The end result is pretty cool to watch, and costs very little to boot. It would be nice to see someone expand on his project, adding additional wire colors and perhaps a few capacitors to keep the wire from going dark immediately after the wheels stop turning.
Continue reading to see a quick video of the completed project.
Continue reading “Pedal powered EL wire bike”
We hope you’ve already got parts on hand for your holiday projects because shipping might be a little slow at this time of year. But if you’ve got a bag and some unused EL wire here’s a one-day project you should try. Make yourself a Tron-inspired shoulder bag, or backpack.
On the right, [PT] is doing fantastic job of modeling with his electroluminescent offering. This is another Adafruit offering that holds your hand each step of the way from designing, to sewing, to wiring it up. This will go great with that glowing unitard he’s been working on.
[Alan Yates] has also done a spectacular job with his Tron backpack seen on the left. He picked up his EL wire on clearance at a place called “big-W” after Christmas last year. They were selling 3 meter segments (each with their own inverter) for just $3. We’re happy he got a deal and even more pleased that he found a use for it.
For Halloween [Paul] wanted to build a Jacob’s Ladder without the peril that working with high voltage might bring. He was inspired by a sequencer board for electroluminescent wire and decided to build a Jacob’s Ladder simulator using the glowing material. What he ended up with is quite convincing. Eight segments of EL wire have been mounted between two diverging towers. When a PIR sensor detects motion in the room, an Arduino switches on the simulation, playing a recording of the classic sizzling voltage sound while using the sequencer board to flicker the wires from bottom to top. See for yourself in the video after the break. We give [Paul] bonus points for constructing the base out of Lego.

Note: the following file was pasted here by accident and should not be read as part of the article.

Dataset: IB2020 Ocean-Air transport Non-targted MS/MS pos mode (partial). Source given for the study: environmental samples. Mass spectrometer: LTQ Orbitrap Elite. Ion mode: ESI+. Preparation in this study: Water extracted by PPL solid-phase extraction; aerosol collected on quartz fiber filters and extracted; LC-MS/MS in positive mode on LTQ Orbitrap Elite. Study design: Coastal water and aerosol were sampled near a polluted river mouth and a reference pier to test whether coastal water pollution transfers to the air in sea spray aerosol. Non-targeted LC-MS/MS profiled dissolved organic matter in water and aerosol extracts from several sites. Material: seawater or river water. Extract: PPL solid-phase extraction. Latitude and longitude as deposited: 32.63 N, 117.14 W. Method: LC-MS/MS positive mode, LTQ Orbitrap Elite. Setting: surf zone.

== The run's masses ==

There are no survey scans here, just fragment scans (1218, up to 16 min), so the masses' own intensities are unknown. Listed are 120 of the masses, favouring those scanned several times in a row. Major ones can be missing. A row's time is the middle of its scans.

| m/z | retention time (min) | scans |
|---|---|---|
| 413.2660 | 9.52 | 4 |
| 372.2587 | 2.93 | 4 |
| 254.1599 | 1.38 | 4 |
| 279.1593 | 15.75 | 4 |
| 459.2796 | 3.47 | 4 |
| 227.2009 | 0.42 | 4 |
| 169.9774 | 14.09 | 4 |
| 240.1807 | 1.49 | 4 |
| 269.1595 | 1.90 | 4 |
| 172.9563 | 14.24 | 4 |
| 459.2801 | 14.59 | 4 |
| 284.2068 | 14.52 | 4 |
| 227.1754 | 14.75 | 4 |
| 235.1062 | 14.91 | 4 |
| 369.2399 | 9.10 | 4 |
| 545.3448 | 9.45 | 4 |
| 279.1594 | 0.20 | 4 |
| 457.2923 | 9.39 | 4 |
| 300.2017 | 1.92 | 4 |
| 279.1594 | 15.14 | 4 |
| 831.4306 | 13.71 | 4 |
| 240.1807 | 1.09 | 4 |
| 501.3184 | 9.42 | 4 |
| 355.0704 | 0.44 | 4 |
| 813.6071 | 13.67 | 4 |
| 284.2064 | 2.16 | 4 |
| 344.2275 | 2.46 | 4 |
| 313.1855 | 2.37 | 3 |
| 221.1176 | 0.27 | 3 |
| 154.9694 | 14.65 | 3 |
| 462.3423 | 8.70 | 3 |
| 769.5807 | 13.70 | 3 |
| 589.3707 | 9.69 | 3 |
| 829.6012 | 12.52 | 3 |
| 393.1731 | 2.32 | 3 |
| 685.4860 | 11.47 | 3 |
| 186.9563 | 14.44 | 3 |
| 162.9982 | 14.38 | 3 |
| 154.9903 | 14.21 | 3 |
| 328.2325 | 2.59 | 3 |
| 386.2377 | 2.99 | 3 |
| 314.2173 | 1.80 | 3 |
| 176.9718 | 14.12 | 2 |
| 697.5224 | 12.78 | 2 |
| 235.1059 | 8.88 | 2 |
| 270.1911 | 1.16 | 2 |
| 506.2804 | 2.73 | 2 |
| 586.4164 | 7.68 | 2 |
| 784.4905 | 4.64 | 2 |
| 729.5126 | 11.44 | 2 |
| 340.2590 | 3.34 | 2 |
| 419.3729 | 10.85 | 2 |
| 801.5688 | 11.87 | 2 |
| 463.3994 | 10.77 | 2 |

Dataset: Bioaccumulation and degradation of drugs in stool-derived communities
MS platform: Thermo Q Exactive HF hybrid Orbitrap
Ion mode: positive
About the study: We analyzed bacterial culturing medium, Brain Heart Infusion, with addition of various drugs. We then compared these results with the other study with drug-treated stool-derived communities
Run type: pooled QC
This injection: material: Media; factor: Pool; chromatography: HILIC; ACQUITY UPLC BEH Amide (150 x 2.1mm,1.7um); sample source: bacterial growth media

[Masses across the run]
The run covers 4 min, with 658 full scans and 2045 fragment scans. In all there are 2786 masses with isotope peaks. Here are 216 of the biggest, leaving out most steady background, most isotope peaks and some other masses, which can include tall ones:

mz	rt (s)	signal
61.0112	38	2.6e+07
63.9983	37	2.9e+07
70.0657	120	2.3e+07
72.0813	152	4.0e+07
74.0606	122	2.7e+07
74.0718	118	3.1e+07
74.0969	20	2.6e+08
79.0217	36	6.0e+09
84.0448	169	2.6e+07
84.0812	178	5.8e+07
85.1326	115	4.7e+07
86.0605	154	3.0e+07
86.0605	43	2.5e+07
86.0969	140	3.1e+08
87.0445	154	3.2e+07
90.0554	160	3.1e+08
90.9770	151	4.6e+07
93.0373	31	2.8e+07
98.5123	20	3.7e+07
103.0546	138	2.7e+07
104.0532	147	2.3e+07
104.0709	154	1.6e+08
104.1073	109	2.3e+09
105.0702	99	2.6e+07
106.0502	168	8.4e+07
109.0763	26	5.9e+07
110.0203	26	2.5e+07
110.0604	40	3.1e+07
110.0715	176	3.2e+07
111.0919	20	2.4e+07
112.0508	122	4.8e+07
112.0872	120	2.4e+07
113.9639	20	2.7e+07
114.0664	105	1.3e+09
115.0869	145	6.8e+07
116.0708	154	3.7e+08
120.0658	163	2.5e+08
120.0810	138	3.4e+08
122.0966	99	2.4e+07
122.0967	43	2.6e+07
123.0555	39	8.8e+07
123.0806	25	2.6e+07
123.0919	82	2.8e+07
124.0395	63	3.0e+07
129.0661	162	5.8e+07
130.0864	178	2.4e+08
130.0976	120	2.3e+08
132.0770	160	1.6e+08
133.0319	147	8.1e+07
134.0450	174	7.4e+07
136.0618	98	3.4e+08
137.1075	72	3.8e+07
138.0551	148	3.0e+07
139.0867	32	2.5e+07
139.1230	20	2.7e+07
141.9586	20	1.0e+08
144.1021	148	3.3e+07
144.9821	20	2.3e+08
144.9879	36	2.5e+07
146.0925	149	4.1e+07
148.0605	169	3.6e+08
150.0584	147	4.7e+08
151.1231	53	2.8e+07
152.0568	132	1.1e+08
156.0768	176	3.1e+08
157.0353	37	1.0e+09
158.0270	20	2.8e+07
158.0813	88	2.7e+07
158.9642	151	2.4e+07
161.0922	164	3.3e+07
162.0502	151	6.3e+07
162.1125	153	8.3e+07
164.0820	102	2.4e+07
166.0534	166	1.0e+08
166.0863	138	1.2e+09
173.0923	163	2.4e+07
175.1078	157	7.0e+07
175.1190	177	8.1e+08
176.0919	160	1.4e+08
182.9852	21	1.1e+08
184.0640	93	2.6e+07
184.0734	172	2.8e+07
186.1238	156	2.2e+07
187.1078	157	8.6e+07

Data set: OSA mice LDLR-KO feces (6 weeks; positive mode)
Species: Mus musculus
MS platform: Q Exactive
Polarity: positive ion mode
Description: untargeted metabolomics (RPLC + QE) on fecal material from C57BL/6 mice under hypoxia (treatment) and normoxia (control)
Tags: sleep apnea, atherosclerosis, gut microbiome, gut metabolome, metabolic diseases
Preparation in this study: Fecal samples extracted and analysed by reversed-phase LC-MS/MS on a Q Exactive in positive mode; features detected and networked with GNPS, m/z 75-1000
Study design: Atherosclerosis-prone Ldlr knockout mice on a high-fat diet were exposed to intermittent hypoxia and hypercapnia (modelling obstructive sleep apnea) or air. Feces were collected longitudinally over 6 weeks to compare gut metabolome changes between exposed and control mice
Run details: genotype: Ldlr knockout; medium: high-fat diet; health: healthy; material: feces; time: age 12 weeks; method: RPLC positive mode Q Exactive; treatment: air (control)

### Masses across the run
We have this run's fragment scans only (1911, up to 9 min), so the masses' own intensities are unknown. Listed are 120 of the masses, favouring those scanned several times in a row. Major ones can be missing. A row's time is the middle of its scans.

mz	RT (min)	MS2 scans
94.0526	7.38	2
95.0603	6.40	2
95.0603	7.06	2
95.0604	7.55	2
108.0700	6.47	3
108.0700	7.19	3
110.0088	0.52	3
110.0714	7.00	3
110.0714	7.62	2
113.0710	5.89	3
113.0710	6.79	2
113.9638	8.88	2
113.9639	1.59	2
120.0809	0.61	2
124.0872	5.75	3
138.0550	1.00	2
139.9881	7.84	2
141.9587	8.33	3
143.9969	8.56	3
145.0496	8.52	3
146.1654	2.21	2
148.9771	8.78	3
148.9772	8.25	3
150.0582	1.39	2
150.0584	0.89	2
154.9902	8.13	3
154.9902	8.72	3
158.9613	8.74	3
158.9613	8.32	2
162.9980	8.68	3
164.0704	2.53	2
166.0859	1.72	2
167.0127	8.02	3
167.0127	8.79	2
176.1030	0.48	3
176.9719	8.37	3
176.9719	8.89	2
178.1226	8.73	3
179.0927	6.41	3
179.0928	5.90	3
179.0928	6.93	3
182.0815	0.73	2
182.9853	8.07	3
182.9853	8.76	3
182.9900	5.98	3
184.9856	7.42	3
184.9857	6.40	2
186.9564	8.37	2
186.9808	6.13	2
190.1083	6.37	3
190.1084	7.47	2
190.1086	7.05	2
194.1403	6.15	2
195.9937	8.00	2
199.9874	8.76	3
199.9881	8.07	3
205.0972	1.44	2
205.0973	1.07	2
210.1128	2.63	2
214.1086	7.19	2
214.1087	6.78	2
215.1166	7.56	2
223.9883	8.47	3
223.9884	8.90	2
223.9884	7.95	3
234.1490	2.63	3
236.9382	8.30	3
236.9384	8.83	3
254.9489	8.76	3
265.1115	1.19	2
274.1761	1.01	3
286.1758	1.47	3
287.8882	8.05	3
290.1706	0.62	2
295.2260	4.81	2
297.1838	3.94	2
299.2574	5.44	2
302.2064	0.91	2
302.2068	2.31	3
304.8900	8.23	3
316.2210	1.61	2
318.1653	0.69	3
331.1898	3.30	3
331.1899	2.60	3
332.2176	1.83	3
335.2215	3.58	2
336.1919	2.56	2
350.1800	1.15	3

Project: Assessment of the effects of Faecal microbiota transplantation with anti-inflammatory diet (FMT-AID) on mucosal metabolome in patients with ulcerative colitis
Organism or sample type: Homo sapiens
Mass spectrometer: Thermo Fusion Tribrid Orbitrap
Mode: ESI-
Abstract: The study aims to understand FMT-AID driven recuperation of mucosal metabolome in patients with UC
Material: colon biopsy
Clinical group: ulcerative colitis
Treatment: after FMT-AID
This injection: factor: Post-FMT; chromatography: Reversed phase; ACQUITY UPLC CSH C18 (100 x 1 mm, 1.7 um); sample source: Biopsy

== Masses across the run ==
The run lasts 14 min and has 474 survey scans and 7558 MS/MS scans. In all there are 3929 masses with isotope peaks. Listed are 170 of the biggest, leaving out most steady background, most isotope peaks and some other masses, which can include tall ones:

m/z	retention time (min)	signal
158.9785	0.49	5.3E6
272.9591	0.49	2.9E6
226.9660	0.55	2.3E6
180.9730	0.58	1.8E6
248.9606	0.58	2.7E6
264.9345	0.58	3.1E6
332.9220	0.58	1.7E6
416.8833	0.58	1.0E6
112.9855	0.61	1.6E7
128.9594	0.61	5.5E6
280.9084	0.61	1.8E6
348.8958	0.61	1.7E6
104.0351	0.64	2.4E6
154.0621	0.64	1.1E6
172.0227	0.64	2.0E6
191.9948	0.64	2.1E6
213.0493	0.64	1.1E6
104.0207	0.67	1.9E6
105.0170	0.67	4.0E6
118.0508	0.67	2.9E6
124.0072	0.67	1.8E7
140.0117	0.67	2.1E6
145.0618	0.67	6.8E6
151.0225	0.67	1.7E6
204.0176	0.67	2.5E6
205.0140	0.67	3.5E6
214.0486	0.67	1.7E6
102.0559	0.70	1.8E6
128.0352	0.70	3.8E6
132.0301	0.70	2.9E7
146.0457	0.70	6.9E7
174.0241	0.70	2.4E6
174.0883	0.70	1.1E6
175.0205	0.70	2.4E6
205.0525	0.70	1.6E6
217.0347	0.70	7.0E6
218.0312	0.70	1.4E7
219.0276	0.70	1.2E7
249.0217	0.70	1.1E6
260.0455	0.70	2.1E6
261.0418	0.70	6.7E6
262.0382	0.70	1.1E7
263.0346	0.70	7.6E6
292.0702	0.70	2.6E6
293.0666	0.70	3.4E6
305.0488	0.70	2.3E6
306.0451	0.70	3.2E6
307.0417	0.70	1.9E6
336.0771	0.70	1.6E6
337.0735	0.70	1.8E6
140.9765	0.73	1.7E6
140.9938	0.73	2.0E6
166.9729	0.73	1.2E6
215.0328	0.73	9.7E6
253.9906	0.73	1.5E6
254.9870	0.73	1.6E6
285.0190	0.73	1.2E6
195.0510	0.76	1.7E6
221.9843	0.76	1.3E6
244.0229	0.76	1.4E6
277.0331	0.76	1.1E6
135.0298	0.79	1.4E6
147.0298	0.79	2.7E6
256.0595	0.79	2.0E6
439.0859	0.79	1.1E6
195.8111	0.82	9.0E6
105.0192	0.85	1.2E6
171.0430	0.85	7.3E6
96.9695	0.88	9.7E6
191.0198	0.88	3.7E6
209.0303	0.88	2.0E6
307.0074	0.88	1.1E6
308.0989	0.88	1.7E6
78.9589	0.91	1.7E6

But if you’re not one for being cautions, there’s always this real Jacob’s Ladder build. Or maybe you just want to make something glow with the EL wire.
Continue reading “Jacob’s Ladder using EL wire”
As you can see, [Phillip Torrone] has a nice start on his Tron costume for the movie premiere. Electroluminescent wire is what makes these costumes glow and if you’ve never worked with the stuff before you’re in for a treat. Adafruit posted a tutorial explaining how to work with EL wire. The process isn’t hard, but they’ve got a few nice tips, like using copper tape as a platform for soldering the corona wires. There is also a discussion of the math involved with properly powering your setup.
In this case, Adafruit is using ready-made power inverter units. If you’ve interested in hacking together your own inverter take a look at the background information from [Jeri Ellsworth].
[derektroywest] has posted a detailed step by step breakdown of making a Daft Punk costume. They’ve done a great job, the overall look is very convincing. They include links to where to get each part as well as information on how they pulled it off. The helmets were inspired by the timelapse Daft Punk helmet build. As you can see in the video, they don’t have the entire visor made into a display, but the effect is quite nice, especially because it is multi color.